Saturday, February 21, 2015

Running along the Grass River at St. Lawrence University
in the fall of 1964
by Mary Stebbins Taitt
background oils pastels.
click to view larger.
Born to Run, a Few Obliquely Related Thoughts

            I am currently reading Born to Run, the Greatest Race the World has Never Seen, by Christopher McDougall.  Although I am enjoying it so far (a lot), this is not a book review, I never review a book until I finish it (I learned that the hard way, with River King, but that’s a different story.)
            When I was a Freshman at St. Lawrence University, I joined the downhill ski team (this was long (14 years?) before I learned how to cross-country ski).  In order to get in shape for racing, the coach required ski team members work out with the cross-country running team.  It was autumn.  The cross-country running trails followed the winding bank of the Grass River for miles.  Gradually, the trees turned brilliant with color and I discovered that running made me feel as if I were buoyant, almost lighter than air. I moved into an easy jog and floated for miles and miles, for hours and hours, alone on the banks of the golden Grass River.  I remember green and bronze light, sparkles of sun on water, red leaves sailing downstream like little boats, deer bending their necks to drink, picking up their heads, pricking their ears, and then either gliding into the forest, or, after a few weeks, ignoring me and returning to their drinks.
            Early on, I gave up running with the others, who chatted as they ran about drinking and parties or hopping in sack with me (they were mostly guys and I was a virgin) and took off to run by myself.  I loved the solitude.
            Running was effortless and joyous.  I not only did not experience the tedium that some of my friends groused about, nor the exhaustion other complained about, but instead, I came back both calmed and energized. 
            Granted, I ate like a horse after those long runs, but, hey, at the dining hall at SLU in the fall of 1964, we got all the food we could eat, no questions asked.  We could go back for second or thirds.  (Or fourths or fifths).
            Unfortunately, I spent too much time running, hiking deep into the wilds and partying.  My grades weren't good enough to race when the snow fell.  So instead, I snowshoed deep into the wilderness, alone.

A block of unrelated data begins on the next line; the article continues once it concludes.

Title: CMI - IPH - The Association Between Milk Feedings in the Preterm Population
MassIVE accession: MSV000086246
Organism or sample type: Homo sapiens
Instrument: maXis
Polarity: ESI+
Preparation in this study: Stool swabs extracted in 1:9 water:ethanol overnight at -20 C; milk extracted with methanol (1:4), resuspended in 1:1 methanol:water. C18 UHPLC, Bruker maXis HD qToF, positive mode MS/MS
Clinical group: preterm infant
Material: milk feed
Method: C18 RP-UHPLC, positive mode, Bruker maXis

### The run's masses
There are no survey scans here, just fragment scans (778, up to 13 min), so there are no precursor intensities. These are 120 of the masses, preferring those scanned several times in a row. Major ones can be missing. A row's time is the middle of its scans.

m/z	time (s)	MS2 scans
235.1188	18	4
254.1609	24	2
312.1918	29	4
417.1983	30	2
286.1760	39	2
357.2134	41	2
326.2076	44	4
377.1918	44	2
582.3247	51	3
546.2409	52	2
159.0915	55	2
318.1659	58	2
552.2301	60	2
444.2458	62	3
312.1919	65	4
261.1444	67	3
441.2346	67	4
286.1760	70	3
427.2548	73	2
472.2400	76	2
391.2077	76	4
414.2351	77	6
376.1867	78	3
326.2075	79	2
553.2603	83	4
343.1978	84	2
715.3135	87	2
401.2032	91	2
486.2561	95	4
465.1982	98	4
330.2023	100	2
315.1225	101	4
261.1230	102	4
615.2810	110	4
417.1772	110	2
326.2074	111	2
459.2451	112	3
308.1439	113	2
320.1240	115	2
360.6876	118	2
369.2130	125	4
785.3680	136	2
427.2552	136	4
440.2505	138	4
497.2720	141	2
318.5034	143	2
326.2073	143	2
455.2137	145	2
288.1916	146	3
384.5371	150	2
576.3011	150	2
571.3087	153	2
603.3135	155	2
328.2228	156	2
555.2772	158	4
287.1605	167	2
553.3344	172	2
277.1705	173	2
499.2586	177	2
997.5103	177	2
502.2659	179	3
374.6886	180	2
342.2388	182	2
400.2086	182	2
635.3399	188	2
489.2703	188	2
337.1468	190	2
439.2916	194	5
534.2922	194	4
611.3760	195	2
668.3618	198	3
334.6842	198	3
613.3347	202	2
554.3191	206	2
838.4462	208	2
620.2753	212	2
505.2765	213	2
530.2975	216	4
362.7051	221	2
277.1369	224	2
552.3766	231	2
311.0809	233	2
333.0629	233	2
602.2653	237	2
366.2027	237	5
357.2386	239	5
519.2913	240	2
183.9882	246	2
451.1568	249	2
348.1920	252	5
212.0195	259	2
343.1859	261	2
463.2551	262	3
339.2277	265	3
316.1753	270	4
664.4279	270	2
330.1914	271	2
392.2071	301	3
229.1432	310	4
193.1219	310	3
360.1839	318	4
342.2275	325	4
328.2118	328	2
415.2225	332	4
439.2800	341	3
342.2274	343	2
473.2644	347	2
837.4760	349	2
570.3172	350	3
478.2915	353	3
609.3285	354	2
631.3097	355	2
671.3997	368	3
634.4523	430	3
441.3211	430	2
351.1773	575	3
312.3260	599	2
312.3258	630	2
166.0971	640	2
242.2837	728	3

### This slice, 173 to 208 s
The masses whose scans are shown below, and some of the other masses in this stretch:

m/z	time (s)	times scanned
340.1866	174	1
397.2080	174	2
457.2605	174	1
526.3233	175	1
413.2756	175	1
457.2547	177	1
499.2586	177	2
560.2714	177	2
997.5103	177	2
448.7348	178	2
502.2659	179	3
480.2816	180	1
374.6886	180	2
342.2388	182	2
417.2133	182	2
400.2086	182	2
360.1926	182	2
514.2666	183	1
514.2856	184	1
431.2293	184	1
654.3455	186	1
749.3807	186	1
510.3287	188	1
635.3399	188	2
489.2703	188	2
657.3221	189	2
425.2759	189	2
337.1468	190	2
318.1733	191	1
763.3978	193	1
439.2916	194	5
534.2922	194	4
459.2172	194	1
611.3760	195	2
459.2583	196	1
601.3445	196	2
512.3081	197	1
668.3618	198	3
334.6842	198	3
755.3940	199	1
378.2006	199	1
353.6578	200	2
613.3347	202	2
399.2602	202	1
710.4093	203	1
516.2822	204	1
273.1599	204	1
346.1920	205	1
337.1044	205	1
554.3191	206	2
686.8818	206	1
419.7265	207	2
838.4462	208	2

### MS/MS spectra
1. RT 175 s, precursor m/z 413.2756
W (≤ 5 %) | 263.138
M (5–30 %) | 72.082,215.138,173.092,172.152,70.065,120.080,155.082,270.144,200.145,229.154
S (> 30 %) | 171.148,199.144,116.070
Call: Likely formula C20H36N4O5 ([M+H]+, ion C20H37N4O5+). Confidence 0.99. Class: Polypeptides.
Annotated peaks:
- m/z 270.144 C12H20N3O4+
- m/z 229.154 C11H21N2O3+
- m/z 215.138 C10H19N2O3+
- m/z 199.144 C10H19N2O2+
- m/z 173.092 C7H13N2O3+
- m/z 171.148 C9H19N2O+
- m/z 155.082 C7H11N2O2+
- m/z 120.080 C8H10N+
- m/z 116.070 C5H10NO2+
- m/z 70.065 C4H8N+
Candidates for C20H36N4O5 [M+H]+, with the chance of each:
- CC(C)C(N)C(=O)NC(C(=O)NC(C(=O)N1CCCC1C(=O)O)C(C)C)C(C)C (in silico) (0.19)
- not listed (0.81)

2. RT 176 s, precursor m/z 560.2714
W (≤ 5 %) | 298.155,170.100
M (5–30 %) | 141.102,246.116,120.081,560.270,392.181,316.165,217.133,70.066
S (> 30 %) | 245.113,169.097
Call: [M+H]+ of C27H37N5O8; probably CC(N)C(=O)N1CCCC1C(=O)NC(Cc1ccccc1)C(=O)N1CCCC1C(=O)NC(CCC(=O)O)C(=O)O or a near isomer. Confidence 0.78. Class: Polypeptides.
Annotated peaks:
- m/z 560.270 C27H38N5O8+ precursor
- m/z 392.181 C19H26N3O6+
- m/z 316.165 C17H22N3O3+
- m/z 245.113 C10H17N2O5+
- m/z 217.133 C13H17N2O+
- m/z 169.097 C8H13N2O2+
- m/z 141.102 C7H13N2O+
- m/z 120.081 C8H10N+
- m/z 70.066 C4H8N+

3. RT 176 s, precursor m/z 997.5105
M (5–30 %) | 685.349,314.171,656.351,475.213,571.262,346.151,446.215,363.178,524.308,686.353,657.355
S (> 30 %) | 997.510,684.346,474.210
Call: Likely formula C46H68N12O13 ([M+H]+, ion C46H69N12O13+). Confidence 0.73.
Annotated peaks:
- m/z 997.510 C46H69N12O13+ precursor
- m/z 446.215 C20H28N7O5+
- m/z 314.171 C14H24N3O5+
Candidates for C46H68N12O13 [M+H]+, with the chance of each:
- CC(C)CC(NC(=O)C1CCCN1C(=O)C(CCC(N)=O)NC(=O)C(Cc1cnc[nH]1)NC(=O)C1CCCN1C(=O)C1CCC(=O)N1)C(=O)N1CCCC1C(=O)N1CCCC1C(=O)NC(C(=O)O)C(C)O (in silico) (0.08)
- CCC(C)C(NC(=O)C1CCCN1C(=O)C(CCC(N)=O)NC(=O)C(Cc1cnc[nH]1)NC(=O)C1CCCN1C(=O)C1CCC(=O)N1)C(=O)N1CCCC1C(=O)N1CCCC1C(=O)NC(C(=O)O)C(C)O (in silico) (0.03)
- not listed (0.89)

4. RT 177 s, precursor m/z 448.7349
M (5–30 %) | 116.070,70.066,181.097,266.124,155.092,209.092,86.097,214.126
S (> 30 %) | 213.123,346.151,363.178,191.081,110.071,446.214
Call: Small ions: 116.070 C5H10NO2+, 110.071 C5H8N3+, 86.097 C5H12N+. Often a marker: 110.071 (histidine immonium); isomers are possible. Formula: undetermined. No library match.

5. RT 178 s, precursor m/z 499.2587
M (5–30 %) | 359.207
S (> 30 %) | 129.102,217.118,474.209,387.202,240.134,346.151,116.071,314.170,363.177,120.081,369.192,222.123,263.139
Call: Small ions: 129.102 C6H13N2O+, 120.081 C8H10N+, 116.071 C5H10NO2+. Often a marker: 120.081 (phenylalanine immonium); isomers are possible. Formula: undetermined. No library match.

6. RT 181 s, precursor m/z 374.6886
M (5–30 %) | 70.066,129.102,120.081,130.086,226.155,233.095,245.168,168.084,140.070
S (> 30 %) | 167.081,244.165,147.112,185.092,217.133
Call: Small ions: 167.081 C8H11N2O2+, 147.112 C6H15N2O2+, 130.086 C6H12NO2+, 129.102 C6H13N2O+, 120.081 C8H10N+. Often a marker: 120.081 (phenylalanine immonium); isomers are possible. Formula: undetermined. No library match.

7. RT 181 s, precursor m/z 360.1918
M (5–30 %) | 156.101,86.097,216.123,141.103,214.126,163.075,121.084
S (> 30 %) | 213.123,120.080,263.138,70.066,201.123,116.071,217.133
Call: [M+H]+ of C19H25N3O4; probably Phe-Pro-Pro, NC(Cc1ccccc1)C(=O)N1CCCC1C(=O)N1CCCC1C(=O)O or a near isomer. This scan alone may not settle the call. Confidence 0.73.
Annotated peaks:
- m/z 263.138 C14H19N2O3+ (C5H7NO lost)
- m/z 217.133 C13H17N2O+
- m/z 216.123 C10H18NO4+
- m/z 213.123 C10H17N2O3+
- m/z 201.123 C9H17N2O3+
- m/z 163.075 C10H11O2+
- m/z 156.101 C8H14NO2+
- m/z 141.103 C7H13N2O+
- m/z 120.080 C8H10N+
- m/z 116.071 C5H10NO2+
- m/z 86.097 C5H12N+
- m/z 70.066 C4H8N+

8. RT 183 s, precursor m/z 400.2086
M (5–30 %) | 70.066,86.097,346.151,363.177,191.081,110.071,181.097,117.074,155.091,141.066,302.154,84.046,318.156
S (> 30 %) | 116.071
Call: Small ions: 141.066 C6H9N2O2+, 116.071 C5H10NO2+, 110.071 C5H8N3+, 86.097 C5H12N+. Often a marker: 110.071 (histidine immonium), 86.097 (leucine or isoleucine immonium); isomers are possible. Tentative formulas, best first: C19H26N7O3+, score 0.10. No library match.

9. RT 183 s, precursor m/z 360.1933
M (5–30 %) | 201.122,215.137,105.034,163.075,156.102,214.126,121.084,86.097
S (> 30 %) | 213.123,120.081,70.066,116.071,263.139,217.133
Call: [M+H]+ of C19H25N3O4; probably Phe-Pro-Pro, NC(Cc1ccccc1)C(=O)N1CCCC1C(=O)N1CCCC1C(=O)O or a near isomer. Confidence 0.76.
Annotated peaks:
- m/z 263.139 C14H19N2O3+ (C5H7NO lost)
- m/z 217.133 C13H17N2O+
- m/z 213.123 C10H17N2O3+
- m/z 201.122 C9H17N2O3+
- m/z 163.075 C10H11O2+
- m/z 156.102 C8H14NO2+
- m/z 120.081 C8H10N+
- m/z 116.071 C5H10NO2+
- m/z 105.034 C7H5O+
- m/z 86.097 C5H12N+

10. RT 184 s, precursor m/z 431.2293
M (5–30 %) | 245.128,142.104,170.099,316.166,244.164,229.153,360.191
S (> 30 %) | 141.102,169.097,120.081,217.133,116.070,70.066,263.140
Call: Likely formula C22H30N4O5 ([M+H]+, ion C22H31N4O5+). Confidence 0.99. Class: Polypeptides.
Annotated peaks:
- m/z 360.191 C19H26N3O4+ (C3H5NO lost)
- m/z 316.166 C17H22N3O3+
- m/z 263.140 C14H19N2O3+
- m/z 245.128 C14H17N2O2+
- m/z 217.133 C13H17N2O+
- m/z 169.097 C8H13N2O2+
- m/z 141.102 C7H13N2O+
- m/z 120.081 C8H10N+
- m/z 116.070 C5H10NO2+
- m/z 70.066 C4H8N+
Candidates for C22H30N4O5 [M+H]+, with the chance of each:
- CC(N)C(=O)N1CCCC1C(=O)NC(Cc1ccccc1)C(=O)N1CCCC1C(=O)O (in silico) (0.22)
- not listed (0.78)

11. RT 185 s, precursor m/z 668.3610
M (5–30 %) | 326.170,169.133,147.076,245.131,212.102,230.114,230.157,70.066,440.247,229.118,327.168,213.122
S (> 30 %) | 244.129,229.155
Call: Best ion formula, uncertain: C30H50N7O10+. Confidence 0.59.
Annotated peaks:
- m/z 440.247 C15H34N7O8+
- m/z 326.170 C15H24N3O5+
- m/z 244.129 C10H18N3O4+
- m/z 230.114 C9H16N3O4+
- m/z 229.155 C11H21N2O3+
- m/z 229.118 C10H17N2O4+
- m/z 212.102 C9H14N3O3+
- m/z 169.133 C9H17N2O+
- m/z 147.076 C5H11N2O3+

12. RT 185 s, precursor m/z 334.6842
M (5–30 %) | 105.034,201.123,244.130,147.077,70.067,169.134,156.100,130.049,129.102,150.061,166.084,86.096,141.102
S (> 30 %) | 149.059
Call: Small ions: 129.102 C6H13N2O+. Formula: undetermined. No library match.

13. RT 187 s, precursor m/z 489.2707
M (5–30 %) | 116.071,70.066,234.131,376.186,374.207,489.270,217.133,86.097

I ran slightly longish distances later in life, when I was married and had kids, nothing like the 100-miles runs in Born to Run, but I would run around the 3-mile trail at Beaver Lake nature a couple times, or take the longer route, the roads around the lake, which amounted five miles.
            Born to Run talks a lot about barefoot hikers and runners, and here, too, I connect.  I used to trail run in bare feet and climb mountains in bare feet, mountains like Marcy, the highest mountain in New York State, as well as a number of trail-less peaks back when they were really trail-less and required a lot of heavy-duty bushwhacking through dense stands of firs and over rough granite boulder fields. There was no cushy trail, only sticks and rocks.  But I had tough feet.
            I've never been much of an athlete; I’ve never been able to run fast.  As a kid, I came out near the end of any 50-yard dash, which is the only kind of race we had in “gym” class (it wasn’t called phys ed when I was a kid). What I did have going for me most of my life was endurance.  Whether I was running, hiking, cross country skiing, snowshoeing or swimming, I could just keep going and going and GOING. 
            Not any more though.  At 68, and for some yeas now, I have and have had fibromyalgia and it hurts to walk or run. I am writing this while riding an exercise bike.  I read that walking on a treadmill or riding an exercise bike helps with creativity.  I don't know if this is true or not, all I know is, l enjoy walking or biking while writing.
            So, that's what I do.
            My mother-in-law is 93.  She recently fell and hit her head and had bleeding on the brain.  They took her to the hospital.  She seemed so bad, we were afraid she wouldn't make it.  But she seemed incrementally improved yesterday, and that's a good thing.  After lunch, we're going to see her.
            This and a number of other things have kept me from posting lately.  (I wrote this story Saturday morning, 2-21-15.  Since then, I have been to see ML twice, and she’s doing somewhat better, but that’s another story.)
            I’ve probably written more than a hundred stories intended to be posted that I never had time to post.  


John said...

I am not much of a runner, more of a plodder but I used to enjoy it and found it in a way like a meditation, during and the cool down afterwards. Your image is stunning Mary, truly, I think it is one of your best!

Mary Stebbins Taitt said...

I am a plodder, too, John! And always have been, but I like it.

And thanks!!!!

I've been having fun with the oil pastels. (I like watercolors better, but also like to play.)